There were snack bars that were usually in round buildings with many entrances, and they sold things like popcorn, hot dogs, soda pops, candy, etc. I do not remember going to the snack bar that often. I remember they had really bad food there. Often we would get some kind of fast food and take it in with us, such as grabbing a bunch of burgers or tacos to eat once there, along with a cooler of ice and cold soda. It was common to see families picnicking on blankets next to their cars, or having picnics laid out on the tailgate of station wagons opened up, before the movies, and the kids would run back and forth between the playground and the picnics with their families. The scene made for a nice family outing.

In the 1970's, as I turned into a teen, drive-ins took on different social functions. Now, drive-ins were places for dates, and a place to congregate with friends to drink alcohol underage, and smoke pot with friends. This was before the days of home theaters and VCRs, DVDs, etc. To watch a movie in your car was the most privacy you could get while watching a movie. As a date, you could get much more sexual in your own car than in a movie theater. You could not smoke pot or drink alcohol in movie theaters, but you could in your car at drive-ins. Our cars were used differently at drive-ins as teens. Instead of the back of the station wagons being a bed for kids, well, I am *sure* at least one child was conceived at a Valley drive-in! The cars with teens in them were often parked facing the movie screen, unlike the station wagons which were often parked backwards, but the teens would spread a blanket on the hoods of cars and sit on the hoods, using the windshields as a backrest.

One of the weirdest things I have ever seen at a drive-in was at the Van Nuys Drive-in around 1976. It was a strange short movie made by the Manson Family, and it was a propaganda film for recruitment. I will never forget the movie as it left a huge impression on me. I had snuck into the Van Nuys Drive-in with my sister Jan that evening, we had walked into the drive-in through a hole in the fence, and then spread out two lawn chairs and began to watch the movie, saying our friends with a car were coming and we were holding their spot. After a while they kicked us out, but before they did, we saw this Mansion Family movie. The movie showed hippies living a hippie lifestyle, running through meadows, communing with nature, playing music, supposedly sharing and loving one another, they promoted it as a new philosophy, as an alternative to the 9-5 grind. I remember being impressed by them. But a few things in the movie also disturbed me. When they said they collected hair from different "family" members' hair and made it into a vest for Charles Manson. That seemed weird. They said a few odd things about following the leader, basically, that seemed to juxtapose the freedom rap they had, but still, I remember leaving the movie and saying to my sister that we needed to find these people and hang out with them. Very shortly, their names were in the news for murders, and I was shocked that the movie we had just seen was about those people. To this day I have never met anyone other than my sister who has seen that movie, and I have no idea what the name of that movie was. It was short, and it was shown before the regular featured movie around 1976, at the Van Nuys Drive-in, I can attest to that.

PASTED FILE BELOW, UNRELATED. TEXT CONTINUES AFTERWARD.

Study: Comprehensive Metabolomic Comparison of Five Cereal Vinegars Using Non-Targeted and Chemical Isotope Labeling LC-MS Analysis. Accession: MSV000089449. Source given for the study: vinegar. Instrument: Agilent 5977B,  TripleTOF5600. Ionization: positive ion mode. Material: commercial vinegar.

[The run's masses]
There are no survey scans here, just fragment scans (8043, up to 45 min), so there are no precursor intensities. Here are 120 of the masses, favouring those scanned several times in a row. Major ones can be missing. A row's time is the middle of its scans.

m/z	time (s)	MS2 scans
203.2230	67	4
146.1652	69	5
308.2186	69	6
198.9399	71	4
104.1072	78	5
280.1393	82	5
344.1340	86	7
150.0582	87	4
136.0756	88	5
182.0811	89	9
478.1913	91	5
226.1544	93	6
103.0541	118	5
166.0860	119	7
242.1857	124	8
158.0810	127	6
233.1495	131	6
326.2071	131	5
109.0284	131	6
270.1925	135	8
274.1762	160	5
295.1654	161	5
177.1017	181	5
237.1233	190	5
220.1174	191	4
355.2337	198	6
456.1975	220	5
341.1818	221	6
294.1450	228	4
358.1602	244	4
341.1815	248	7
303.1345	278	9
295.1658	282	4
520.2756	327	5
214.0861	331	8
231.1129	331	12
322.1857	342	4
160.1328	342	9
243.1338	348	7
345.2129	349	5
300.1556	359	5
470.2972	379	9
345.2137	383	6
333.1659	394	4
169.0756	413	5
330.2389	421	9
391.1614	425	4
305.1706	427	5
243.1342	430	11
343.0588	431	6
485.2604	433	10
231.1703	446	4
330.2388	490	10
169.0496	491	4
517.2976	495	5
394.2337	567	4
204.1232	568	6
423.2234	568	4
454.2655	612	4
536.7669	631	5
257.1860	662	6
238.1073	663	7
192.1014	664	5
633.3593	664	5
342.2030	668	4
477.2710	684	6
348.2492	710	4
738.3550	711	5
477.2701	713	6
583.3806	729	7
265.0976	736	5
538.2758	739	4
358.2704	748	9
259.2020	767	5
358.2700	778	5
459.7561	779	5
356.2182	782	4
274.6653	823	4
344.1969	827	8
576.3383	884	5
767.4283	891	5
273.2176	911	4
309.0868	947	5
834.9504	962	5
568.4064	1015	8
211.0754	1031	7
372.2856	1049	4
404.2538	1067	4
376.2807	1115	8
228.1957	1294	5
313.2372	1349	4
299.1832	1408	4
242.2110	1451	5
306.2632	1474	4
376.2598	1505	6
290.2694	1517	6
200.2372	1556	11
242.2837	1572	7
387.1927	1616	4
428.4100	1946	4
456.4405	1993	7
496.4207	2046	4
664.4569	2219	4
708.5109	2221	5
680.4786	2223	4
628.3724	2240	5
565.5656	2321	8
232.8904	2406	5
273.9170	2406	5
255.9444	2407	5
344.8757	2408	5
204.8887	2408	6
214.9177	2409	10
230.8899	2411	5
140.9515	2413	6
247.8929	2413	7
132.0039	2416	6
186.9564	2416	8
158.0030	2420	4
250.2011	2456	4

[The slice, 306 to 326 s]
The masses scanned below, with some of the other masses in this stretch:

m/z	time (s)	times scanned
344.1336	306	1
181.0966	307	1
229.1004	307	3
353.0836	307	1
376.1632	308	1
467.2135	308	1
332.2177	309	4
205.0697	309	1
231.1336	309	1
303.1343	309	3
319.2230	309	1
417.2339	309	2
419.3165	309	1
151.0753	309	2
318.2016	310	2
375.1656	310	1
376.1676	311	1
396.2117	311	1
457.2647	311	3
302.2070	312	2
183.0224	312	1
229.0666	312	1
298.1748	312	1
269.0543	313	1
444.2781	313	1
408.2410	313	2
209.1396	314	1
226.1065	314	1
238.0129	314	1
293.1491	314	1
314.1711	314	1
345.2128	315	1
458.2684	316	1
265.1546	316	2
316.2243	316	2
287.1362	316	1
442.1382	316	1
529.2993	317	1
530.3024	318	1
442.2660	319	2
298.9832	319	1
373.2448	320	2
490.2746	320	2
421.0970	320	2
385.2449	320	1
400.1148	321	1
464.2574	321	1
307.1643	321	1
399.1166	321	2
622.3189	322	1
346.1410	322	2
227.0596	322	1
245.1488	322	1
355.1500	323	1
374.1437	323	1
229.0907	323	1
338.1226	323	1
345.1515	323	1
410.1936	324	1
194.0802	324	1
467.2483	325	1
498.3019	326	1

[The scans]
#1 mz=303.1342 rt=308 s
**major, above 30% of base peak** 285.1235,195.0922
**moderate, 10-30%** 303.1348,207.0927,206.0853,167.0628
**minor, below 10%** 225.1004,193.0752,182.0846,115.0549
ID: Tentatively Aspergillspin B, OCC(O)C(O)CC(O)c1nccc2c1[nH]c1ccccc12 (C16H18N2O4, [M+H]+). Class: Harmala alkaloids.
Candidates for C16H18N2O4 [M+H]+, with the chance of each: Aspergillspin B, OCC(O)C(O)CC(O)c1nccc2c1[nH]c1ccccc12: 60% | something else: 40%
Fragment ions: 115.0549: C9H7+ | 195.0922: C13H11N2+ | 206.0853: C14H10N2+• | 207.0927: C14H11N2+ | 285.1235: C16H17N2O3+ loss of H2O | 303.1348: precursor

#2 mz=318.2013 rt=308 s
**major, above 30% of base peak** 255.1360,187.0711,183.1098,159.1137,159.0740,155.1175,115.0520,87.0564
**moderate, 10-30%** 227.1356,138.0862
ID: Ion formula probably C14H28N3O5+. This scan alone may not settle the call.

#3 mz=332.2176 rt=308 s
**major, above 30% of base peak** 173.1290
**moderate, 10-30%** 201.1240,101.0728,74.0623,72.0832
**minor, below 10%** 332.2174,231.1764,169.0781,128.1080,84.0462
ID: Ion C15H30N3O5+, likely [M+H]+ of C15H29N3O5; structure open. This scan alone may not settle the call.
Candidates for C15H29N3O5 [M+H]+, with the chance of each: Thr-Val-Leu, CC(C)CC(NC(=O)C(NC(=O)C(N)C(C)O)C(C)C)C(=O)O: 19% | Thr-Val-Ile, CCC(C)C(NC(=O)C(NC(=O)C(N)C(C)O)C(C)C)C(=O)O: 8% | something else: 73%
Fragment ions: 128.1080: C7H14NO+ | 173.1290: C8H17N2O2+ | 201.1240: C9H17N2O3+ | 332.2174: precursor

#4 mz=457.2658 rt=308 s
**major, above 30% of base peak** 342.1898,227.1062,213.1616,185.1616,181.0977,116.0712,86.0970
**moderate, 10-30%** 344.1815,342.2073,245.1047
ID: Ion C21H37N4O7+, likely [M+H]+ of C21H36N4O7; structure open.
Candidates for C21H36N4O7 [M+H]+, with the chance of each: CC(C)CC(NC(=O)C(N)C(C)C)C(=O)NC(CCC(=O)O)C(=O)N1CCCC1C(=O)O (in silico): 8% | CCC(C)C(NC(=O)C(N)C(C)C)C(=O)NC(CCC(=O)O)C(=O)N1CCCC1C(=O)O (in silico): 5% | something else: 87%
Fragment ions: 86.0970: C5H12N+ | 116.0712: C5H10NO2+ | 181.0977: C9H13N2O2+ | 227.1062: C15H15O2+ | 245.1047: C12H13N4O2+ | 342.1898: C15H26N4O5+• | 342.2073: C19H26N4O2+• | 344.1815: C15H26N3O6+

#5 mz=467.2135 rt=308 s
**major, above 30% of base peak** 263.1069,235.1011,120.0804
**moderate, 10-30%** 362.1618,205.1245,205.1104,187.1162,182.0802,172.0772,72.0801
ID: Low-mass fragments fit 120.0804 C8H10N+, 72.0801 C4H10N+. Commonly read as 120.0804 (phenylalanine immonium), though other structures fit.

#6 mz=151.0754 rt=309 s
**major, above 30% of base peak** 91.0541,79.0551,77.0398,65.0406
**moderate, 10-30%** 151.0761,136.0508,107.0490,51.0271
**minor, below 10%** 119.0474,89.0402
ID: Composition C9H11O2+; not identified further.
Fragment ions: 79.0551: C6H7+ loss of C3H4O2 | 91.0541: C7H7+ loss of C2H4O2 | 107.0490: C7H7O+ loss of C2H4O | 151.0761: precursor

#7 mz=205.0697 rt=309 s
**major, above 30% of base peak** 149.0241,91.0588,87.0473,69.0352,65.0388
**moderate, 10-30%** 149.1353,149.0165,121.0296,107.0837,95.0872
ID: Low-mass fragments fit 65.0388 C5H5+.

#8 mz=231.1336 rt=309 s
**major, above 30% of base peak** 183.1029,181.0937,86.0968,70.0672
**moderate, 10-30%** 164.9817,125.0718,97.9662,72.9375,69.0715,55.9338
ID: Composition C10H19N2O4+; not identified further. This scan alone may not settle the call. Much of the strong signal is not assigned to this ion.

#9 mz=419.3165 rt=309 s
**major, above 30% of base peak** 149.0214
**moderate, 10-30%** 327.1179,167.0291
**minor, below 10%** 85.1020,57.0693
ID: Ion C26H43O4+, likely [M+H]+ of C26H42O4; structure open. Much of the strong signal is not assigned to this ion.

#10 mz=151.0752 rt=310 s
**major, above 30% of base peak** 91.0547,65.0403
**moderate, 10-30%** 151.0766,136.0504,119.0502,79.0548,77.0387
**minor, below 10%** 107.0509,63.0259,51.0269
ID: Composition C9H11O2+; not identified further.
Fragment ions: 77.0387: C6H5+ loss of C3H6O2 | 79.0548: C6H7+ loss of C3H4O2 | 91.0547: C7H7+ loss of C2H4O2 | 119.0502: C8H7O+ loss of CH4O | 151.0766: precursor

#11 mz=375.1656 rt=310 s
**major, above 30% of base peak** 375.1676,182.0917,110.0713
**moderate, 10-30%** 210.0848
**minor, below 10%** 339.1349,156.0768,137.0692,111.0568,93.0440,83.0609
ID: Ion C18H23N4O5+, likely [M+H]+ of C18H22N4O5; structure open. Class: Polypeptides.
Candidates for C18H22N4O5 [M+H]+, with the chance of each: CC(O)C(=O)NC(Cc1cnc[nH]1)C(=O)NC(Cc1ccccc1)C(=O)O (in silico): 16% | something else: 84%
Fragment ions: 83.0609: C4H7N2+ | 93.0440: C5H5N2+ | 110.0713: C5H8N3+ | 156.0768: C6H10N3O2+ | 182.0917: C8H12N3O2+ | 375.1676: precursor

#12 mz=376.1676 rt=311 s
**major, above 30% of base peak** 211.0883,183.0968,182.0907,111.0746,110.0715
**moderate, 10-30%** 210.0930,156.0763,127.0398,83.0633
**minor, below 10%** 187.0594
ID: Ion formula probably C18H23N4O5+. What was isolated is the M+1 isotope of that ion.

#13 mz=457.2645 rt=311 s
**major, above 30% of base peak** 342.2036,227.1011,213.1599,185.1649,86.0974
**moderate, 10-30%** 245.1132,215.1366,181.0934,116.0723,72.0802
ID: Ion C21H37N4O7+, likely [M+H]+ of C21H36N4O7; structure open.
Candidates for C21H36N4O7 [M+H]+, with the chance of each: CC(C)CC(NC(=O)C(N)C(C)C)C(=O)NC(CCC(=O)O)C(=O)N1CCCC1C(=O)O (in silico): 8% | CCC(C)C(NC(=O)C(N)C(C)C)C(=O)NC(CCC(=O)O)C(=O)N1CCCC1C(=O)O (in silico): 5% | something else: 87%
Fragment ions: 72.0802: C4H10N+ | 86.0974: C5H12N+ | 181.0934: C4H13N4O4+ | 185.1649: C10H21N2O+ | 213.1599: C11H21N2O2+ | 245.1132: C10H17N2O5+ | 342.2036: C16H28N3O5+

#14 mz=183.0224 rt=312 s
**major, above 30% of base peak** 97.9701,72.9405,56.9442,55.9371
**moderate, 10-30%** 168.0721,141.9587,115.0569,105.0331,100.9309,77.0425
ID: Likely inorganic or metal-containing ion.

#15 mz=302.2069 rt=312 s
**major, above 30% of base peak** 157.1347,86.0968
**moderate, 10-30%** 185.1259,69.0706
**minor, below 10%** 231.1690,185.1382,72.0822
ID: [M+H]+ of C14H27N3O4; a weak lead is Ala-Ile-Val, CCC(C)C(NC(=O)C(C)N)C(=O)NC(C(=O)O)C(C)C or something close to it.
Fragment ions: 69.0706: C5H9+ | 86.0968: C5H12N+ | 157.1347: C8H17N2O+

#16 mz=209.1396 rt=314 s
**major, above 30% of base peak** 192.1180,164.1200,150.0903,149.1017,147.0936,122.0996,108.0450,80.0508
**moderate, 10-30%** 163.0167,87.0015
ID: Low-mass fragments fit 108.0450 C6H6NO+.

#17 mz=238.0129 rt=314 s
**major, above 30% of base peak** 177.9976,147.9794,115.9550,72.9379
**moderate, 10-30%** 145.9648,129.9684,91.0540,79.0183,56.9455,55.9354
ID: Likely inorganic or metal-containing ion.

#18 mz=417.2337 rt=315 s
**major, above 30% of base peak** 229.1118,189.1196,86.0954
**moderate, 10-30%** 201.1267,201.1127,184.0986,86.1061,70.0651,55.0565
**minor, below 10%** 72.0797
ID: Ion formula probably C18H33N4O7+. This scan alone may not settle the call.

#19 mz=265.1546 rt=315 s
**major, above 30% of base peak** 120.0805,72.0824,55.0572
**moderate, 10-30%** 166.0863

The drive-in theaters I remember going to most as a kid (1960's - early 1970's) are the Van Nuys, Reseda, Victory, Canoga and Sepulveda Drive-ins. We also went to a drive-in theater out in the Saugus area as kids, as well. In my teens (mid-late 1970's), I went to the Winnetka Drive-in a lot with teen friends. You could see the large drive-in movie screens often from the freeways in the Valley at night, and more than once I have sat with friends in a car a distance from the movie theater, on a side street from some advantageous point, watching a movie without sound.

I moved to Seattle as an adult, but returned to the Valley later to go back to school. The first time I took my son to the Valley, in 1995, when he was 10 years old, one of the first things I did was to take him to the Van Nuys Drive-in. The place was pretty much the same as it was in the 1960's and 1970's, except that there were no more bulky metal speakers. The poles in between the cars remained, but now they had these little clips you put onto your car's antennae and then you turned on your radio, and the movie soundtrack played through your car's radio and your car's speakers. I am sad to say that all of the San Fernando Valley drive-in theaters I loved as a kid, and a teen, and even a parent, are now gone. And with the disappearance of those theaters, is also the disappearance of an entire culture.


Kirsten Anderberg. All rights reserved. For permission to reprint/publish, please contact Kirsten at